At a glance.
- Some in Congress declare ransomware a crisis.
- Notes on Section 230.
Members of Congress call a “ransomware crisis.”
The Washington Post reports consensus among industry experts and members of Congress that the status quo is not cutting it with regard to ransomware, and a “whole-of-government approach” is needed. Palo Alto Networks VP John Davis testified this week before a House cybersecurity subcommittee that preventative security standards should be a top priority, as should the development of a national plan for mitigation, recovery, and response. The Department of Homeland Security, meanwhile, is launching a sixty-day workforce sprint with the aim of onboarding two-hundred cyber professionals, a possible windfall to anti-ransomware efforts.
Regulation might be the next prong. Former Cybersecurity and Infrastructure Security Agency Director Chris Krebs pointed to profitable yet risky critical infrastructure players that should “step up from a corporate citizenship perspective and apply enhanced security requirements,” while warning against overenthusiastic legislation that could smother emerging technologies.
Comment on Section 230.
Wired argues that Section 230 is not, as its advocates maintain, a “wellspring from which everything good about the modern internet emerged,” and that this misconception is a primary barrier to meaningful reform. After reviewing the cases that led to 230’s creation and cemented its current, questionable interpretation, the article imagines an alternative universe where individual judges were allowed to craft nuanced responses to emerging issues. The resulting situation might resemble Canada, where moderators are a little more careful but the exchange of information is “alive and well.” (Objectors raise Ottawa’s lack of home-grown social media giants, but Wired says causality is tricky to establish there, and besides, is that so bad?)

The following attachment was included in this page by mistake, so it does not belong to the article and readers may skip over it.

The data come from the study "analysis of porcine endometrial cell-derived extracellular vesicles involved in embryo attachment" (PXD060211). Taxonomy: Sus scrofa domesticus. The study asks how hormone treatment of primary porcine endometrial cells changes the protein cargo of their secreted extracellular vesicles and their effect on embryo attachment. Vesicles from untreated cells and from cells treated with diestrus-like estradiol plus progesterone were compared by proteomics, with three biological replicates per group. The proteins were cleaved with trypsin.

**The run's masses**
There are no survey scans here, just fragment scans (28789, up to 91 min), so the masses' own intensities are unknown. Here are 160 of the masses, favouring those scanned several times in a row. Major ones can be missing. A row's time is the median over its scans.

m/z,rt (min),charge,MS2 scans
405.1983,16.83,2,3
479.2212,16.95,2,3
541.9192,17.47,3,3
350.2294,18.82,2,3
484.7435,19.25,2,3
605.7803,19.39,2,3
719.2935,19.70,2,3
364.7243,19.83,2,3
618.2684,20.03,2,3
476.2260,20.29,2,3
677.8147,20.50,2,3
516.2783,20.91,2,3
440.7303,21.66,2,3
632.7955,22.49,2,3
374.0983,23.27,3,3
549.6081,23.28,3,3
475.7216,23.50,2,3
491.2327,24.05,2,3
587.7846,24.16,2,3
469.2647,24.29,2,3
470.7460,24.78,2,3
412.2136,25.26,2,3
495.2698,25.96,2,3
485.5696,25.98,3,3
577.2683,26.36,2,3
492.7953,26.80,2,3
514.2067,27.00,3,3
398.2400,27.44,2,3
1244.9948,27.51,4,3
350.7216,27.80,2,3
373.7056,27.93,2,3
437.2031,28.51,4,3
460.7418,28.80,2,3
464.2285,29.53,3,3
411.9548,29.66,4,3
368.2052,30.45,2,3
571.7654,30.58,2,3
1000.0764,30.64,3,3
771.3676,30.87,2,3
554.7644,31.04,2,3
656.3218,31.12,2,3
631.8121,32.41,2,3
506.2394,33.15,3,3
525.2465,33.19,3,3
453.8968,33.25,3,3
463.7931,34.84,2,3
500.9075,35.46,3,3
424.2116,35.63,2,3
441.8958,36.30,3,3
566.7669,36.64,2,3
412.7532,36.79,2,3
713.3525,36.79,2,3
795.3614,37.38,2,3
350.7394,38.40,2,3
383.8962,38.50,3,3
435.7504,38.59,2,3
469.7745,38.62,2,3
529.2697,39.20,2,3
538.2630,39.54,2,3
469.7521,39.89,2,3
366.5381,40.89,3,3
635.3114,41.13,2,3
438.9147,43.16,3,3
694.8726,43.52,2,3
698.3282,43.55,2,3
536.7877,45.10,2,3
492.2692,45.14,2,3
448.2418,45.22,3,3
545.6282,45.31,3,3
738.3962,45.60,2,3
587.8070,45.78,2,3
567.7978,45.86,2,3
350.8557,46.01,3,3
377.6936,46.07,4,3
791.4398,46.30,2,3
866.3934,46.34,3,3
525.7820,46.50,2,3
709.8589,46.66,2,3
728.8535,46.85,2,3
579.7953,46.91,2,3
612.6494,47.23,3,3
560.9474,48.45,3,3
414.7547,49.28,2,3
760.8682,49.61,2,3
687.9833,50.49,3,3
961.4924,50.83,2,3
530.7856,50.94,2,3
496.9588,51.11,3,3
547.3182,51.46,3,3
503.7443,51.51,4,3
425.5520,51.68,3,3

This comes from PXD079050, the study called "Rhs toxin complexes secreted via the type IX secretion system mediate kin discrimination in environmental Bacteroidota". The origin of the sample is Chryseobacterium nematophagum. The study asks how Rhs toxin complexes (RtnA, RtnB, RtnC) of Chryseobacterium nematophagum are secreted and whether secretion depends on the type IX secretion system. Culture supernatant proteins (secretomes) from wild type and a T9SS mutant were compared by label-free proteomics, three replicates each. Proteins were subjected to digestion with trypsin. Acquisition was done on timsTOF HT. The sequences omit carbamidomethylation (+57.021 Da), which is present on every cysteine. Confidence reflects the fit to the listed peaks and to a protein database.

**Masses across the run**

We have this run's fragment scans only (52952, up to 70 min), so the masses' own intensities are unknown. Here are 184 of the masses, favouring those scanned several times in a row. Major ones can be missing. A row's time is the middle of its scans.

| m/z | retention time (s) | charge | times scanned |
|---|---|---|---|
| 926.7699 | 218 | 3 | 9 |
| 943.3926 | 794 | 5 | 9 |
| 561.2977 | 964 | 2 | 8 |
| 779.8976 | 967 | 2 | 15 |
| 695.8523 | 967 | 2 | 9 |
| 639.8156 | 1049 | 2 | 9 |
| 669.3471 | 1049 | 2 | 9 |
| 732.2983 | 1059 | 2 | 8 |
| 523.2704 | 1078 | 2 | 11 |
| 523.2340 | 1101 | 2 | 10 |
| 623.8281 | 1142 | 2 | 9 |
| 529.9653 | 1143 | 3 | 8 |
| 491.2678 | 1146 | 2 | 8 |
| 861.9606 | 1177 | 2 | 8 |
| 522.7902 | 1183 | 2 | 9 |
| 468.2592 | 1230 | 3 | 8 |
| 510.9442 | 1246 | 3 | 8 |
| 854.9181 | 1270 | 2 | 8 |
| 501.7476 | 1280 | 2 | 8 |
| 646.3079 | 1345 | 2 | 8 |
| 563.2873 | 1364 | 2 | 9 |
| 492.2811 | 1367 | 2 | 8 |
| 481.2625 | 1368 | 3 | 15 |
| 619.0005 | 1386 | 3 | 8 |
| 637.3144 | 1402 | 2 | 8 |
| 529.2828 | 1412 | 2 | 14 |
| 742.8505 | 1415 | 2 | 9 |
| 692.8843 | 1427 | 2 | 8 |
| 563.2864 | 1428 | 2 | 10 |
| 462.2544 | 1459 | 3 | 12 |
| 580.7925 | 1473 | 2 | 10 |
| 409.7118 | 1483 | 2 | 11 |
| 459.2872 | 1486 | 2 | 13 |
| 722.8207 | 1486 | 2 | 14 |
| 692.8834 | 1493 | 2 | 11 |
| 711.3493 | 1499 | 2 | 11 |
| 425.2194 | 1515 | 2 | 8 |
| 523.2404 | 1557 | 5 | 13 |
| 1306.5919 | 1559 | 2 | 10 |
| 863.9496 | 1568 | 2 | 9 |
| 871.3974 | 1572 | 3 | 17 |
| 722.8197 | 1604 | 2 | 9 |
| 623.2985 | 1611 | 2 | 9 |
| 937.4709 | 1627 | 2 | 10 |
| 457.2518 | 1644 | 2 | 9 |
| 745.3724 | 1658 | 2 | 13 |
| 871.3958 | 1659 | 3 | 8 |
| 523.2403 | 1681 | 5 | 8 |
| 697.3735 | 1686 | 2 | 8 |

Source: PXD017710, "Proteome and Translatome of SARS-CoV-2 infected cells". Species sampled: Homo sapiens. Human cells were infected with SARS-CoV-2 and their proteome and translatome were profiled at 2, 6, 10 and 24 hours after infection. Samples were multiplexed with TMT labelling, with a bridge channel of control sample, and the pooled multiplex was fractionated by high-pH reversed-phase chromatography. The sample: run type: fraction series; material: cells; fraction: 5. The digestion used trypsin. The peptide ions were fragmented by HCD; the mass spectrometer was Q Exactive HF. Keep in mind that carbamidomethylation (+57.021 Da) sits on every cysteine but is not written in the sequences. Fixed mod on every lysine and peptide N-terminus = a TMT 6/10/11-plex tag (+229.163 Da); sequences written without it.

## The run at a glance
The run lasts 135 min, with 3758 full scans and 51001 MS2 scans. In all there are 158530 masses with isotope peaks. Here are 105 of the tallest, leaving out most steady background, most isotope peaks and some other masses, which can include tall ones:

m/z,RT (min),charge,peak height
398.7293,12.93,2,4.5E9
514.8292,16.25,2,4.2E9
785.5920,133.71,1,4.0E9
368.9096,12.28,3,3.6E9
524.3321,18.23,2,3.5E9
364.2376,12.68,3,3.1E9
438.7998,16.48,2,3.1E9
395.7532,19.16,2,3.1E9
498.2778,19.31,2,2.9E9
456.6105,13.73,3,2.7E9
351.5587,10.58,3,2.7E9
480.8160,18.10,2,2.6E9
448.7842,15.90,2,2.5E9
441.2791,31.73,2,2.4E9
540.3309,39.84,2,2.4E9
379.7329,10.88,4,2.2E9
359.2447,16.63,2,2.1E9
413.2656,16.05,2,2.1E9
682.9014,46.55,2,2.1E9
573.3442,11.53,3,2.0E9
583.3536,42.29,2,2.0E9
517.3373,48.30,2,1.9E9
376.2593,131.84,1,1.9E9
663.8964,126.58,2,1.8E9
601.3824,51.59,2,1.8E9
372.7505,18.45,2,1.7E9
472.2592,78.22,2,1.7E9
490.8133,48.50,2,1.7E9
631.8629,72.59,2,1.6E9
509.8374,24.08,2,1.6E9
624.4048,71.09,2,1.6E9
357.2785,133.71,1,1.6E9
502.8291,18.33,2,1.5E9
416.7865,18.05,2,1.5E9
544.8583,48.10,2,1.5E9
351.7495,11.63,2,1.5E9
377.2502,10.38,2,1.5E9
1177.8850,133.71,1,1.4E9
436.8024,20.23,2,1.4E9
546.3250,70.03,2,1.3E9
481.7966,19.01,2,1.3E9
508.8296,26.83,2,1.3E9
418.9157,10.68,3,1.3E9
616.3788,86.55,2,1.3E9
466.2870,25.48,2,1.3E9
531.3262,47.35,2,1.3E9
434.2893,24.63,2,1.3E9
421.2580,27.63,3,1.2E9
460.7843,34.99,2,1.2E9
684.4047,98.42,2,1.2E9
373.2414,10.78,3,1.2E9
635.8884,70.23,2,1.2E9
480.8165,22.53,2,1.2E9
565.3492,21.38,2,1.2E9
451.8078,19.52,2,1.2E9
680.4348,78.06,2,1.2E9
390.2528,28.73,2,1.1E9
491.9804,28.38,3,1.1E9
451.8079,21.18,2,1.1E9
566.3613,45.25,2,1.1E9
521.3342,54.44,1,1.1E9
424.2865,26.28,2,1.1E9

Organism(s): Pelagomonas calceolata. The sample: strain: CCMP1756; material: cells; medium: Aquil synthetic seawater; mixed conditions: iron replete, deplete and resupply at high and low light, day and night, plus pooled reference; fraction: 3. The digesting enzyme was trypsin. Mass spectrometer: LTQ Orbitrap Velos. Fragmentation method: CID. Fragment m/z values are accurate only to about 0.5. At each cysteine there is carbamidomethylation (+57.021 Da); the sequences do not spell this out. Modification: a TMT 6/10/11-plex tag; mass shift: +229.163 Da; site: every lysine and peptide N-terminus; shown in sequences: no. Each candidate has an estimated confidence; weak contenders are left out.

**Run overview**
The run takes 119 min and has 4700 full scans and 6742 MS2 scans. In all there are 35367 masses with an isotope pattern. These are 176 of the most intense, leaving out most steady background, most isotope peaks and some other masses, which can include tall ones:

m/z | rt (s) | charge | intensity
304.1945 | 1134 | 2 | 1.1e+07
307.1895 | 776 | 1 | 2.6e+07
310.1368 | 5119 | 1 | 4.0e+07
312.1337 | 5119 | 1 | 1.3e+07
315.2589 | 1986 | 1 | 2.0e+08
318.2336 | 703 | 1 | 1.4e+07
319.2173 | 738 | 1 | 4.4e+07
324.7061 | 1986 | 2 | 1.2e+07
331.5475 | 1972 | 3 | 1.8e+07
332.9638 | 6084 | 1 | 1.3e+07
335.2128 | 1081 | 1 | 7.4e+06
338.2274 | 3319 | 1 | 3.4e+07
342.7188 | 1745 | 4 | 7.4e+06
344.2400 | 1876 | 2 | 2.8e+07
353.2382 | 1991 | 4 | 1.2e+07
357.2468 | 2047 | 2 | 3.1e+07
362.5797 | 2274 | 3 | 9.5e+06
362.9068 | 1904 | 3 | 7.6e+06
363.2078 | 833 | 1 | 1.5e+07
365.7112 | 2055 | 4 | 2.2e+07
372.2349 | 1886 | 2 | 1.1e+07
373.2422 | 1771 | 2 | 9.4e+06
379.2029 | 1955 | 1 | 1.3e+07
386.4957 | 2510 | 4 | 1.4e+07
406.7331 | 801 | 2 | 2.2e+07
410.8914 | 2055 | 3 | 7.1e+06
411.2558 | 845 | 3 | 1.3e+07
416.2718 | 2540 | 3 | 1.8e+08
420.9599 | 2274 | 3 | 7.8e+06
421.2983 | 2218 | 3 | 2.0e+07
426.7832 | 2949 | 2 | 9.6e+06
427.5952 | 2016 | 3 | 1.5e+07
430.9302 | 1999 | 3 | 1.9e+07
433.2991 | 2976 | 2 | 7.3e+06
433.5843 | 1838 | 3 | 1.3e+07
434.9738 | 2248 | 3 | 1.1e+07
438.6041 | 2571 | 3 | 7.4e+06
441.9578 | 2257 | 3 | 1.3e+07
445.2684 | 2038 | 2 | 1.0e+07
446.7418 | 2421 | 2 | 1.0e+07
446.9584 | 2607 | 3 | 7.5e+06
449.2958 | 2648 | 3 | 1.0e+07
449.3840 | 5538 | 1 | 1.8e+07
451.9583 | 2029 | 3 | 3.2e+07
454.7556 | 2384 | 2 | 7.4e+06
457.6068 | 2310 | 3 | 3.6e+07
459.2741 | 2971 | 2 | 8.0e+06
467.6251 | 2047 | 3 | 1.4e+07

Setting aside the possibility of a time machine, incremental reform is the plausible path forward. The Safe Tech Act would eliminate liability shields for things like harassment and wrongful death, and reorient the law towards speech (away from commerce). Others propose limiting protections to platforms that don’t “curate, amplify, or monetize” content, on the view that running a website shouldn’t be a sufficient condition for 230 safeguards, but an organization’s business model should instead determine its obligations. Airbnb, for example, should be subject to travel industry regulations. A third school of thought would restrict protections to demonstrably Good Samaritans, those that take pains to mitigate abuse. The resulting moderation wouldn’t be perfect, and the First Amendment would still allow mean and false information to fly, but firms would be forced to do more about harms like defamation.
Objectors worry that such reform would hurt the little guys worst, and remove the main advantage of 230: allowing companies to kill suits before they produce big bills. Wired thinks this argument is always “trotted out” against regulatory reform, in arenas as diverse as food safety and campaign spending, and comes with no guarantees. Suing companies will remain difficult for other reasons, and furthermore, regulation can energize peripheral markets—in this case, the market for moderation software. The current state of affairs, Wired concludes, permits platforms “to externalize some of the costs of their business models.”